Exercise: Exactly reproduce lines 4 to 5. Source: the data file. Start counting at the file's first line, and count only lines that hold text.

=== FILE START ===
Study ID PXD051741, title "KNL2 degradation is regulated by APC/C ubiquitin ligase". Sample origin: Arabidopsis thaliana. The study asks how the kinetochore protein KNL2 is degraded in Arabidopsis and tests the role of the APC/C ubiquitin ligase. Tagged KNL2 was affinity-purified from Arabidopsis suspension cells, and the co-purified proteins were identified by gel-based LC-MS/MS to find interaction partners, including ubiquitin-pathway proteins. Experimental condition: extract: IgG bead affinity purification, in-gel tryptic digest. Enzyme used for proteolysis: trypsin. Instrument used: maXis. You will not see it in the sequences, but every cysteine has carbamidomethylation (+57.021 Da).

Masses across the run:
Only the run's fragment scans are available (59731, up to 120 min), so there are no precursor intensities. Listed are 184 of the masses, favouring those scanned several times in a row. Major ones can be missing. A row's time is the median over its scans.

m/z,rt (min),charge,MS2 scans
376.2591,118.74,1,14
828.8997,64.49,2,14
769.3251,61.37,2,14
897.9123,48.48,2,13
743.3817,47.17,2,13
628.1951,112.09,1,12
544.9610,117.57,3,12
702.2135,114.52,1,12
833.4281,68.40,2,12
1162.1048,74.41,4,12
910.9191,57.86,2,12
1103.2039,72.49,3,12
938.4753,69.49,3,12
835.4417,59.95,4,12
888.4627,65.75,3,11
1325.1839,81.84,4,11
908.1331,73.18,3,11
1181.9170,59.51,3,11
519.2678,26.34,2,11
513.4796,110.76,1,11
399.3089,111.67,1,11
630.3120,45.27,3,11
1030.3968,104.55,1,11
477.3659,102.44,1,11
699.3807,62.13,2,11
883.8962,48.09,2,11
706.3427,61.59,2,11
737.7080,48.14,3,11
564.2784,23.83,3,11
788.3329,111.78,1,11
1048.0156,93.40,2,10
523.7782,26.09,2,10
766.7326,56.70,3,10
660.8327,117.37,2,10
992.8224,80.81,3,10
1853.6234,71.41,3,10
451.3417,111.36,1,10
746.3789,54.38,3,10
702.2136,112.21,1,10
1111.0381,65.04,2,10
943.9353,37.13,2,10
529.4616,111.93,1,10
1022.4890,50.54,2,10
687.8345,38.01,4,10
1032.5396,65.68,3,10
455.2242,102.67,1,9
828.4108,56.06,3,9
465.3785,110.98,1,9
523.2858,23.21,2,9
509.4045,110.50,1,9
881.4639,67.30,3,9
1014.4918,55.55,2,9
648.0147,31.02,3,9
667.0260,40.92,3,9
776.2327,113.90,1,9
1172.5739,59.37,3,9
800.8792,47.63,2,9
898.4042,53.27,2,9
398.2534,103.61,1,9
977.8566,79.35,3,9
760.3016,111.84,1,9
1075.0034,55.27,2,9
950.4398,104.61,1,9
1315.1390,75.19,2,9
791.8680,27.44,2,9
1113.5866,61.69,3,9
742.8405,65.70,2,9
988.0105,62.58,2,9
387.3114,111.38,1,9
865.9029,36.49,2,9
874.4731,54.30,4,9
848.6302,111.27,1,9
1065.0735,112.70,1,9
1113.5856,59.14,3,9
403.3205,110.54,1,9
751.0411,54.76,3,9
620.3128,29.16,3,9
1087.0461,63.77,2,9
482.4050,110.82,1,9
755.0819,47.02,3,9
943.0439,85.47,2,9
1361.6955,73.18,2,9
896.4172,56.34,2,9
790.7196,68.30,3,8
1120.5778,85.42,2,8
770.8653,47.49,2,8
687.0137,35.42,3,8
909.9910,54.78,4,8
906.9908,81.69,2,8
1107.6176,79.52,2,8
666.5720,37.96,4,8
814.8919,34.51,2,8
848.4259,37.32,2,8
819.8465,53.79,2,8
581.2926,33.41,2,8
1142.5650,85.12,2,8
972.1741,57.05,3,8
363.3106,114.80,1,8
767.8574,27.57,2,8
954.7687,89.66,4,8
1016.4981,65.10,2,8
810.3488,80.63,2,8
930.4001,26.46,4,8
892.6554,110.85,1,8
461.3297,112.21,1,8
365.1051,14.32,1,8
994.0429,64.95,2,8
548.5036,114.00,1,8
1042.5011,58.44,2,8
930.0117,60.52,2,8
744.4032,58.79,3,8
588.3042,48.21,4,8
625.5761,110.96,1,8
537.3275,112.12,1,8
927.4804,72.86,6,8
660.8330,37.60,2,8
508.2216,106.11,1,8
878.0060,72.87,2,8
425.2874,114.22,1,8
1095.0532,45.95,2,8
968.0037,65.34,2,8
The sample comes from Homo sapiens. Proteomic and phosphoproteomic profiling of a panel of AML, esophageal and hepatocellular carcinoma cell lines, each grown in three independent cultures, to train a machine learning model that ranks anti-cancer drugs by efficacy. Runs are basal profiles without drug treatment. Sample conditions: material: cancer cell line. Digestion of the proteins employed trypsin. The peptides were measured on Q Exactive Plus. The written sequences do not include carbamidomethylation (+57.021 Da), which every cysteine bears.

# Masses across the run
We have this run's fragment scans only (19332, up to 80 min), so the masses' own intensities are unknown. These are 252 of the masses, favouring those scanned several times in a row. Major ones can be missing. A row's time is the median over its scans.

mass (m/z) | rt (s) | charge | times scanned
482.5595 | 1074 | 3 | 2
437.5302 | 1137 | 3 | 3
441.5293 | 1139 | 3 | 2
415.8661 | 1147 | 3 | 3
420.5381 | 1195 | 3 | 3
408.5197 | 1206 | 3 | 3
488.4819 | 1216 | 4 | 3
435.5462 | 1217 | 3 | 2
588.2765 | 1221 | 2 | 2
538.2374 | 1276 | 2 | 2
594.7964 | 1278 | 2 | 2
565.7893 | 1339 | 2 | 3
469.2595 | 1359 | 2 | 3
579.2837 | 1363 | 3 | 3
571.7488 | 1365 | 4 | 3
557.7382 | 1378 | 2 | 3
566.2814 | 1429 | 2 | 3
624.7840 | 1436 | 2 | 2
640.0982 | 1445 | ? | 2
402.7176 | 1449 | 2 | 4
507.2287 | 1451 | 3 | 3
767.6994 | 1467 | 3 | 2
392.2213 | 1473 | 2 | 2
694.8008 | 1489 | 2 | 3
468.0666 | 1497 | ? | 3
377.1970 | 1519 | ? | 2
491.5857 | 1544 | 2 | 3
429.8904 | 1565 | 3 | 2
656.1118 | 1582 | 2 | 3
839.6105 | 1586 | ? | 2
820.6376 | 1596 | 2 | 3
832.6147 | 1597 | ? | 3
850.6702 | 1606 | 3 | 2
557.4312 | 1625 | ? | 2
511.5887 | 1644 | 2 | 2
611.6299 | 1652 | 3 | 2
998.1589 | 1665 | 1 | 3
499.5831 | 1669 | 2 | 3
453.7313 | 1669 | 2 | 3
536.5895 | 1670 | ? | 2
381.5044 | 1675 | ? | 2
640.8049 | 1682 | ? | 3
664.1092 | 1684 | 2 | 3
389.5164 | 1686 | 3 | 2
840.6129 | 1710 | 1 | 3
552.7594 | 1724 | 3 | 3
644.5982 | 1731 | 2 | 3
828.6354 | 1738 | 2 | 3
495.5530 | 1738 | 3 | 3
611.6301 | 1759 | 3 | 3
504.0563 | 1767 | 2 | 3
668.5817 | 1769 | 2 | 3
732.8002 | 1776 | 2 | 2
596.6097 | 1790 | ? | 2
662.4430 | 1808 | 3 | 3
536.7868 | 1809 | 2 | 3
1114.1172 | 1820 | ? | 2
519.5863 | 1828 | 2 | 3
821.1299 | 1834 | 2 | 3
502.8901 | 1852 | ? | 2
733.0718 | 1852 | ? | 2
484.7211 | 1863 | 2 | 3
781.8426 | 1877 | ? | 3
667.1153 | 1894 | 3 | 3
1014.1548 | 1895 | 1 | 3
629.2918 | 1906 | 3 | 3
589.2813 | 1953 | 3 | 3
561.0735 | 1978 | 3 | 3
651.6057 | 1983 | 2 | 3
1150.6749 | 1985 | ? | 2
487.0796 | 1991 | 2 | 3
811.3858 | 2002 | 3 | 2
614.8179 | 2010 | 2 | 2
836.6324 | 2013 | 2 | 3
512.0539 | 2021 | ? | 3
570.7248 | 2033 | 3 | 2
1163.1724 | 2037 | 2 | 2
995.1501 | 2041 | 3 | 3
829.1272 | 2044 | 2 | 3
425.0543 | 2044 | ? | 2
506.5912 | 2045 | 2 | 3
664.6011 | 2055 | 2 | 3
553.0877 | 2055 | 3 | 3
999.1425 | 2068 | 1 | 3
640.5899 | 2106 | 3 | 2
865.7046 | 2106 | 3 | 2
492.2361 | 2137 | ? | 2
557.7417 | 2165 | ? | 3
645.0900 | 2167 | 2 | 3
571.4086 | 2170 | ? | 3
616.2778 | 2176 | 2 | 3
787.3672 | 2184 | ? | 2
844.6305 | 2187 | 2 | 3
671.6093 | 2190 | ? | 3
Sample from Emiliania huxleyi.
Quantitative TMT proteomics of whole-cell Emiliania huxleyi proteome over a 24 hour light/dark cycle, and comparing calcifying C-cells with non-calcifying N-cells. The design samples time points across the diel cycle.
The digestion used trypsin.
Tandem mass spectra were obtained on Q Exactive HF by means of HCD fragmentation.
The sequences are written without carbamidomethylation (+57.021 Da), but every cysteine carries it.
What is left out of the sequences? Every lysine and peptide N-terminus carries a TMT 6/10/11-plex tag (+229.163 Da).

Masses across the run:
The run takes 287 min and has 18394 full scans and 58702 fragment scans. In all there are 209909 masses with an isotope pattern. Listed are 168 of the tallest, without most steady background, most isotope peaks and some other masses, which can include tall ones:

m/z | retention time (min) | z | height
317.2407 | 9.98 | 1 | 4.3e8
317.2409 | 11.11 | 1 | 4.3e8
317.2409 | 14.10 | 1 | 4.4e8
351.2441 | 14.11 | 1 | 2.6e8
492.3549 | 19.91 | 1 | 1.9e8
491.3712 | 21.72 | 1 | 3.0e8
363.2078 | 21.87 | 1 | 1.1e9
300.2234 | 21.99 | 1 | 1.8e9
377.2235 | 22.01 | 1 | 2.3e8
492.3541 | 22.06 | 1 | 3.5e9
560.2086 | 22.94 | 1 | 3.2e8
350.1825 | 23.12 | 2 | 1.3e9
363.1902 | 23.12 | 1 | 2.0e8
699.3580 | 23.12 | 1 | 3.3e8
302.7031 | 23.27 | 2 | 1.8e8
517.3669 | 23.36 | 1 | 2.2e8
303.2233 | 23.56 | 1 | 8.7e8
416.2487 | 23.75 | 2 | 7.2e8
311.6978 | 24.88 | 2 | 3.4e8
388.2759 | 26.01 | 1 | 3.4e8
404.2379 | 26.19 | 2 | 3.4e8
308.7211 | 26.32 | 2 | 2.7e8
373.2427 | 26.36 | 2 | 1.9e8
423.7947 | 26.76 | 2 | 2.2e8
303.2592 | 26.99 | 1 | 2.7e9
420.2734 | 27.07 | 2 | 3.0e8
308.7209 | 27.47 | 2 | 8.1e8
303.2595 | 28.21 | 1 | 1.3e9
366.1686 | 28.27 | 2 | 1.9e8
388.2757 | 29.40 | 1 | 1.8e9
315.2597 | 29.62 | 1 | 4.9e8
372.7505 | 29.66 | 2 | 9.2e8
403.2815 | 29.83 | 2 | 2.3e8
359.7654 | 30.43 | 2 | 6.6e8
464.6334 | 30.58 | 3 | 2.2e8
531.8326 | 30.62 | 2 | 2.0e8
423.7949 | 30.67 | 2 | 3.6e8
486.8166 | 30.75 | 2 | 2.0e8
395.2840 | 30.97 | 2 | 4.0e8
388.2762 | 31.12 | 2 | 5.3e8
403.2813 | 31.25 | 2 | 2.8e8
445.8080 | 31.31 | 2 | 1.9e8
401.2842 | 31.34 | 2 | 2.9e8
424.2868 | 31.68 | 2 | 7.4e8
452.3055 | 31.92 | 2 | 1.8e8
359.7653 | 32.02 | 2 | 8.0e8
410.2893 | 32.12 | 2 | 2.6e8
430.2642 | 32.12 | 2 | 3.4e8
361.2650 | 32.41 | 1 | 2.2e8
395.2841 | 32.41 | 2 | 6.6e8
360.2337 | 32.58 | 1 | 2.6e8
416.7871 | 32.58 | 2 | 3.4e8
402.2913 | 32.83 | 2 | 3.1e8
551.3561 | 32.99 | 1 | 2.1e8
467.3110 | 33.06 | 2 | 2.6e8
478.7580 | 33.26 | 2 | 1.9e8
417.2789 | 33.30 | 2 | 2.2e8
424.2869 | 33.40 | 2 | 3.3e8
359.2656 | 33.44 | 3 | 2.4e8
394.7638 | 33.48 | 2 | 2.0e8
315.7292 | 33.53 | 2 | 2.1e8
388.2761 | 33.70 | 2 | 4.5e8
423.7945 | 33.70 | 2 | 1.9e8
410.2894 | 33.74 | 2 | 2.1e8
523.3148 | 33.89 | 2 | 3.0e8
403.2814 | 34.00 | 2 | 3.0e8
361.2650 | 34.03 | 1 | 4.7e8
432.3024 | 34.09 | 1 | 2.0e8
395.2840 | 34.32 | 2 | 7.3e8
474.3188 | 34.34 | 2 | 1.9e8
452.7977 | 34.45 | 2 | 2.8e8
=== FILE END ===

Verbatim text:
m/z,rt (min),charge,MS2 scans
376.2591,118.74,1,14